Did the court ruling alter dairy product standards?
No. The court decision did not alter the standards for organic dairy products. The court clarified the terms on which animals are transitioned from conventional to organic management. Organic milk products always have, and will continue to come from organic livestock, which is fed organic feed, has access to the outdoors, and does not receive antibiotics or added growth hormones.
What is OTA doing?
OTA is working with Congress and USDA to address the issues the court ruling raised. OTA believes that it is better for consumers and farmers if Congress eliminates any confusion by updating the Organic Foods Production Act. OTA supports the National Organic Program, and the standards that were developed in over a decade of open public participation by consumers, farmers, environmental groups, and businesses. The existing standards were developed over more than a decade of public debate and discussion, received more than 300,000 public comments, and were reviewed and approved by Congress prior to implementation. OTA believes that Congress wants to help America's farmers succeed and wants organic products to be available to all consumers.
Is this a "sneak attack" to "weaken" or "seriously degrade" organic standards, orchestrated by big corporations and the Bush administration?
No. Organic Trade Association supports the existing standards, which would have to change unless Congress acts to restore the regulations. Congress has agreed to study the issue, and OTA supports any efforts that would restore, not weaken, the organic standards that were implemented in October 2002.
Is OTA advocating for more synthetics in organic food?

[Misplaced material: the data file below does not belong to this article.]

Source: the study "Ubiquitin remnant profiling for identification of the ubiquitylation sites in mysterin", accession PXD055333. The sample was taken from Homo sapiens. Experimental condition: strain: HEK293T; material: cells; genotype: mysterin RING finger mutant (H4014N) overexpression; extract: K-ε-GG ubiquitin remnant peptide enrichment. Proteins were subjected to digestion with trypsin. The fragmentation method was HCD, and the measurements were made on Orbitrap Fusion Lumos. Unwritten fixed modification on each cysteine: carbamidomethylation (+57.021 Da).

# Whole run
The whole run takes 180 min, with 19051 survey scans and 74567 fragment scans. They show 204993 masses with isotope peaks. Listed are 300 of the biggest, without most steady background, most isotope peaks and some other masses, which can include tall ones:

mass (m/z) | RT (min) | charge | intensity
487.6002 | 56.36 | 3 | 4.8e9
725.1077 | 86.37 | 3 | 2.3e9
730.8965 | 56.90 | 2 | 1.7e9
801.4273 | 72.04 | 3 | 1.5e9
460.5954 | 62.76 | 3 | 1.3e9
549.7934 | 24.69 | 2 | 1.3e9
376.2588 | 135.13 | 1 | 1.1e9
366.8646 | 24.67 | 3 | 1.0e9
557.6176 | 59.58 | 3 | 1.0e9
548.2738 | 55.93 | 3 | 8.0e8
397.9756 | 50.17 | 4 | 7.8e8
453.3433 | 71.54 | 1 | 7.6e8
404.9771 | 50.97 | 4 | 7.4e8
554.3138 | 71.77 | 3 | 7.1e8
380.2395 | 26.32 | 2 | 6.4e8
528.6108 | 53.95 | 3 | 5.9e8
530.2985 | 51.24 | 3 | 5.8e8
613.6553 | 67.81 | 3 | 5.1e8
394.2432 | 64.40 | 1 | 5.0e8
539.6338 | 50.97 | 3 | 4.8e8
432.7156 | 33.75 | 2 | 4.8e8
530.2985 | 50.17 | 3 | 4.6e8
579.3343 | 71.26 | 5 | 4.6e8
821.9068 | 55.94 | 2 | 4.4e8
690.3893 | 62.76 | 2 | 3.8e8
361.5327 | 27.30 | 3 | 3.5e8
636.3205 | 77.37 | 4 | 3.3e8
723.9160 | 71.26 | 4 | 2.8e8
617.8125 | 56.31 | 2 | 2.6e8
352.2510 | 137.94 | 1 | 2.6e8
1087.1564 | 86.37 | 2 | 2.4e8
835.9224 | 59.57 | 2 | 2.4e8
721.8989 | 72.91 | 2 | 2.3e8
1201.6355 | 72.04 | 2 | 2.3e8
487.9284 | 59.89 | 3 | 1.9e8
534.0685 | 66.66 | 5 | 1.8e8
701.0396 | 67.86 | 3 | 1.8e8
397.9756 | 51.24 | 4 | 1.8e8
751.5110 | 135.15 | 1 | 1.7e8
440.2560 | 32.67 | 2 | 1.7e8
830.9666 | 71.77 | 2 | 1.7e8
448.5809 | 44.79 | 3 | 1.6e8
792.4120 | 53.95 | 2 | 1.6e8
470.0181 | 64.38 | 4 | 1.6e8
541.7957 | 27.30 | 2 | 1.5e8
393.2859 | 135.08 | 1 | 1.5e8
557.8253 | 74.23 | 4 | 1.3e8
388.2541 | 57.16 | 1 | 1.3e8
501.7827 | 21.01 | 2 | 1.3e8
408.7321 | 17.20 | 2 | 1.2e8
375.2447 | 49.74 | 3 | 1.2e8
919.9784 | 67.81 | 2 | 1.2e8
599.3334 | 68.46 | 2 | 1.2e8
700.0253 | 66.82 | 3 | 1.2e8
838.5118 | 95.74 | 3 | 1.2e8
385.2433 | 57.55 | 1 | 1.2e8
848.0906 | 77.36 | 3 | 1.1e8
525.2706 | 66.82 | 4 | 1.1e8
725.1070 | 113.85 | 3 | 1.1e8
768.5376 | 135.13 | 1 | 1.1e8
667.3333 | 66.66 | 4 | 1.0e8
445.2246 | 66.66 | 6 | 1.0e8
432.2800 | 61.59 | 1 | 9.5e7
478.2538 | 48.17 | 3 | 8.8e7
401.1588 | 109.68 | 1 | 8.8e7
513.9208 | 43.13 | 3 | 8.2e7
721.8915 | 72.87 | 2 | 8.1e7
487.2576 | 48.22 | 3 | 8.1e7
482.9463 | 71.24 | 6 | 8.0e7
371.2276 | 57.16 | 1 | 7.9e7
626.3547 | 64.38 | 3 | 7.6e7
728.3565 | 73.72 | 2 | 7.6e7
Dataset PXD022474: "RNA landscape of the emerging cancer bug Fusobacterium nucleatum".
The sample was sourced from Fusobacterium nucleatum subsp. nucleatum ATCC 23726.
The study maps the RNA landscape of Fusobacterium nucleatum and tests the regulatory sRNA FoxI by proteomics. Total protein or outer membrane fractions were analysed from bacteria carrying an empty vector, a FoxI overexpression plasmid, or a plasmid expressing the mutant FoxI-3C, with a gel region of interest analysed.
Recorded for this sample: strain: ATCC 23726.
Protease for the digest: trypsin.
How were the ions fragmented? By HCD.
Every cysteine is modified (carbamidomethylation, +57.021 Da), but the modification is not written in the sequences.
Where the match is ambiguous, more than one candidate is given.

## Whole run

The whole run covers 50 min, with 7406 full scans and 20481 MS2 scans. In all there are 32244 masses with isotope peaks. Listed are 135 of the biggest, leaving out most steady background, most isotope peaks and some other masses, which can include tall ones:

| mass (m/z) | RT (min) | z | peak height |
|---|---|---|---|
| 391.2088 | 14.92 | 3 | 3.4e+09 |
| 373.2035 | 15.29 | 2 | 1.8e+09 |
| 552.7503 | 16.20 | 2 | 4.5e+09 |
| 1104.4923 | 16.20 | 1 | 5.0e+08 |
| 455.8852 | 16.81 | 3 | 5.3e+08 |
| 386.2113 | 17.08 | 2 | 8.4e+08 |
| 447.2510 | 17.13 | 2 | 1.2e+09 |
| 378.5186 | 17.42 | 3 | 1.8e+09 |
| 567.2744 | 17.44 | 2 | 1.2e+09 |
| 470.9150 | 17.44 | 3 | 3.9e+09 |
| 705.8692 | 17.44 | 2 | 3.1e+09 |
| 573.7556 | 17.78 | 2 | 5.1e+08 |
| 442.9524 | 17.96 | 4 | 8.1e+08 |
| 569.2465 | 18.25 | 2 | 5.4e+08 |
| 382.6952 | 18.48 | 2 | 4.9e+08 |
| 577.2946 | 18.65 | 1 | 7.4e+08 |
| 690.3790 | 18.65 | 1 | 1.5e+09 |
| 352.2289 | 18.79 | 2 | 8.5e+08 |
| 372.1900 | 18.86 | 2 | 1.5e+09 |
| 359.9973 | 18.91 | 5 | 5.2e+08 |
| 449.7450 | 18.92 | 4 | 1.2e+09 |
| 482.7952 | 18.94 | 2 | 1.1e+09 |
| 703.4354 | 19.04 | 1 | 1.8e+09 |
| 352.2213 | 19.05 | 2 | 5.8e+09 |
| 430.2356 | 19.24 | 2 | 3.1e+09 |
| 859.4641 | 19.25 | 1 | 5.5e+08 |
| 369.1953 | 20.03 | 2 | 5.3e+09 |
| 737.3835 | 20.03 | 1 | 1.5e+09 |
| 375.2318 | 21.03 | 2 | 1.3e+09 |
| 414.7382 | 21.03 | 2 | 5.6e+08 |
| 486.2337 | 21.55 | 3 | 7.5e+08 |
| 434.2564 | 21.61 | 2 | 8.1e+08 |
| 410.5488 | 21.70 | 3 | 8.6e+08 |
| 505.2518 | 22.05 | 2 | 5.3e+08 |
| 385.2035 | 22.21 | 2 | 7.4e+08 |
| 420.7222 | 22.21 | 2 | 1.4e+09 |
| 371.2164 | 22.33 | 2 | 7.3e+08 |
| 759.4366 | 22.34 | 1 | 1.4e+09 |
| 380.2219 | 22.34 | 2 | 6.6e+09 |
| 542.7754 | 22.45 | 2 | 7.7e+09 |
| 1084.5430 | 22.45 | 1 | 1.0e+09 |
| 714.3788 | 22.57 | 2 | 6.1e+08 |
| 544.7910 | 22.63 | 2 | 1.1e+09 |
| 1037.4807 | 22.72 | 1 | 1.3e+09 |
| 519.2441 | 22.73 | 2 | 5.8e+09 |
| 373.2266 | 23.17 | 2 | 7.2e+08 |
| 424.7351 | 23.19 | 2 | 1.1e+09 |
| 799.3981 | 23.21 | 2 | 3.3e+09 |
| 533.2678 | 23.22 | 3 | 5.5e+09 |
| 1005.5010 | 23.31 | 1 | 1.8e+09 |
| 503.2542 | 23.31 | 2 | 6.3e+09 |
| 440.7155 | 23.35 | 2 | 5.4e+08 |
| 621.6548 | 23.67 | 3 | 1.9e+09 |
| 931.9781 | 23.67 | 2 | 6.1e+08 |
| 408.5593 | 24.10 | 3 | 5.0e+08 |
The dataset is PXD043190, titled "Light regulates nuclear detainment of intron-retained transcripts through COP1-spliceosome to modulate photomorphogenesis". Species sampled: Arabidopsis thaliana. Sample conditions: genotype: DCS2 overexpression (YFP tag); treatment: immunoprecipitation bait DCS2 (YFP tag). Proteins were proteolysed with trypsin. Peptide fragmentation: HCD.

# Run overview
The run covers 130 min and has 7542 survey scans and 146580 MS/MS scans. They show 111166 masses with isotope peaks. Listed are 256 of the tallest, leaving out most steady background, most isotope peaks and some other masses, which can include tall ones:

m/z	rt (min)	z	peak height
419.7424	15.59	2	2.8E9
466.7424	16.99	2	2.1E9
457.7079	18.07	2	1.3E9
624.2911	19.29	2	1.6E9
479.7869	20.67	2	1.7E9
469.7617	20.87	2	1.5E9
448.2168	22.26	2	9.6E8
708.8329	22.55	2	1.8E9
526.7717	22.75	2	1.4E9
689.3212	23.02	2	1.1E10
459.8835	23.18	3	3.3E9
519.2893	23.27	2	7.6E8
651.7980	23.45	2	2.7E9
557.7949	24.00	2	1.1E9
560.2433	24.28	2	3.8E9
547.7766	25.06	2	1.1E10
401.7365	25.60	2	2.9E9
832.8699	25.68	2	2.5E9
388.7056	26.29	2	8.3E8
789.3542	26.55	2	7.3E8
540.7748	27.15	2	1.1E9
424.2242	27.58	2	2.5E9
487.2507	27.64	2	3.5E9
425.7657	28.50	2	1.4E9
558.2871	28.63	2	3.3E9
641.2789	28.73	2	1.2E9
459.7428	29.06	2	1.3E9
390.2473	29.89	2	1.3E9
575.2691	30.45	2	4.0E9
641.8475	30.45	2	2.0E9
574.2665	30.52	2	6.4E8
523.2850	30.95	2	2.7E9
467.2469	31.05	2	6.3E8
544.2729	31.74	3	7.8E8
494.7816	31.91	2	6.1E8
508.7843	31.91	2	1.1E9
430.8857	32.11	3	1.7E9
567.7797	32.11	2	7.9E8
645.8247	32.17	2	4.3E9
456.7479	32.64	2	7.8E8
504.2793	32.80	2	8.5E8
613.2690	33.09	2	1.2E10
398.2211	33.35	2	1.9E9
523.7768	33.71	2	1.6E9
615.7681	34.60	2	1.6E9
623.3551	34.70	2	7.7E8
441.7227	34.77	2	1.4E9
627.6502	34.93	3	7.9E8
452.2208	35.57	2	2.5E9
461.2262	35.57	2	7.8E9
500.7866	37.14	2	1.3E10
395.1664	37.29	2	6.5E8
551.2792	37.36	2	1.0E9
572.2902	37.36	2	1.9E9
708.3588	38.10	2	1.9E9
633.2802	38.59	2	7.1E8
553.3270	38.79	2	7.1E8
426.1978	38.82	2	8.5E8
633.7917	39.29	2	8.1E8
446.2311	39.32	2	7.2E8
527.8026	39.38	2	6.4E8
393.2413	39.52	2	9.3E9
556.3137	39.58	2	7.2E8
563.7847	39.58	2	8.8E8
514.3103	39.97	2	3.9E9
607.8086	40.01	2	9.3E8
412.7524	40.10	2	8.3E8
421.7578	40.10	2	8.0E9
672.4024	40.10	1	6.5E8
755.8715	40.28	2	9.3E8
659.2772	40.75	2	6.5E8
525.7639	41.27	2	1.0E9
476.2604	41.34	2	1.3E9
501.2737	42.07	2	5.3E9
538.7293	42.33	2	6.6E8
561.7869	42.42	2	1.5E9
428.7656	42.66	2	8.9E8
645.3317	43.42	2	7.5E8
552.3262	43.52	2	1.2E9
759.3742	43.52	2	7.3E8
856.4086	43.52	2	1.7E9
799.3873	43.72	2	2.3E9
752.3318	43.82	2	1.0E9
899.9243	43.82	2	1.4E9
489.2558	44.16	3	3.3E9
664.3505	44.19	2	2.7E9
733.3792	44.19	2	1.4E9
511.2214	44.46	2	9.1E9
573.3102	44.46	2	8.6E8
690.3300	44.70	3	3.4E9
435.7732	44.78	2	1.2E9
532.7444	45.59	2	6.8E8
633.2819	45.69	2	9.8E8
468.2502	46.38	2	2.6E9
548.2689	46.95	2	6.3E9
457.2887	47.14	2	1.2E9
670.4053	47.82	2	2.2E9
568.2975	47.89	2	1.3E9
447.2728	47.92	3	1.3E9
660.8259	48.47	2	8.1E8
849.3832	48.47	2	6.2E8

No. OTA is not proposing any change in the way synthetic materials are petitioned, reviewed, and approved or rejected. OTA strongly supports the existing role of the National Organic Standards Board as the gatekeeper on all materials decisions. We propose to keep the the system that is currently in place which is that all synthetic ingredients and processing aids must be the subject of a petition to the NOSB, and then subject to review by the NOSB and a technical advisory panel. If the technical review satisfies the NOSB, the NOSB may then vote to recommend the material for approval by the Secretary. If the material is recommended by the NOSB for placement on the National List, and the Secretary agrees, the material is then posted in the federal register for public comment.
In addition to the stringent review process, OTA supports the existing statutory requirement that all National List materials be reviewed by the NOSB every 5 years after they are placed on the National List. The review process is designed to allow the NOSB to reconsider whether the material is still needed by the organic industry, or if new information is available about the material that would alter the NOSB's opinion about the material. There are currently 36 synthetic ingredients and processing aids allowed for use in products that carry the USDA's Organic Seal. Each has been reviewed and approved by the NOSB and placed on the National List by the USDA after public comment. The National List is based on a strong public/private partnership and OTA believes only through this partnership should materials be added or deleted from the National List.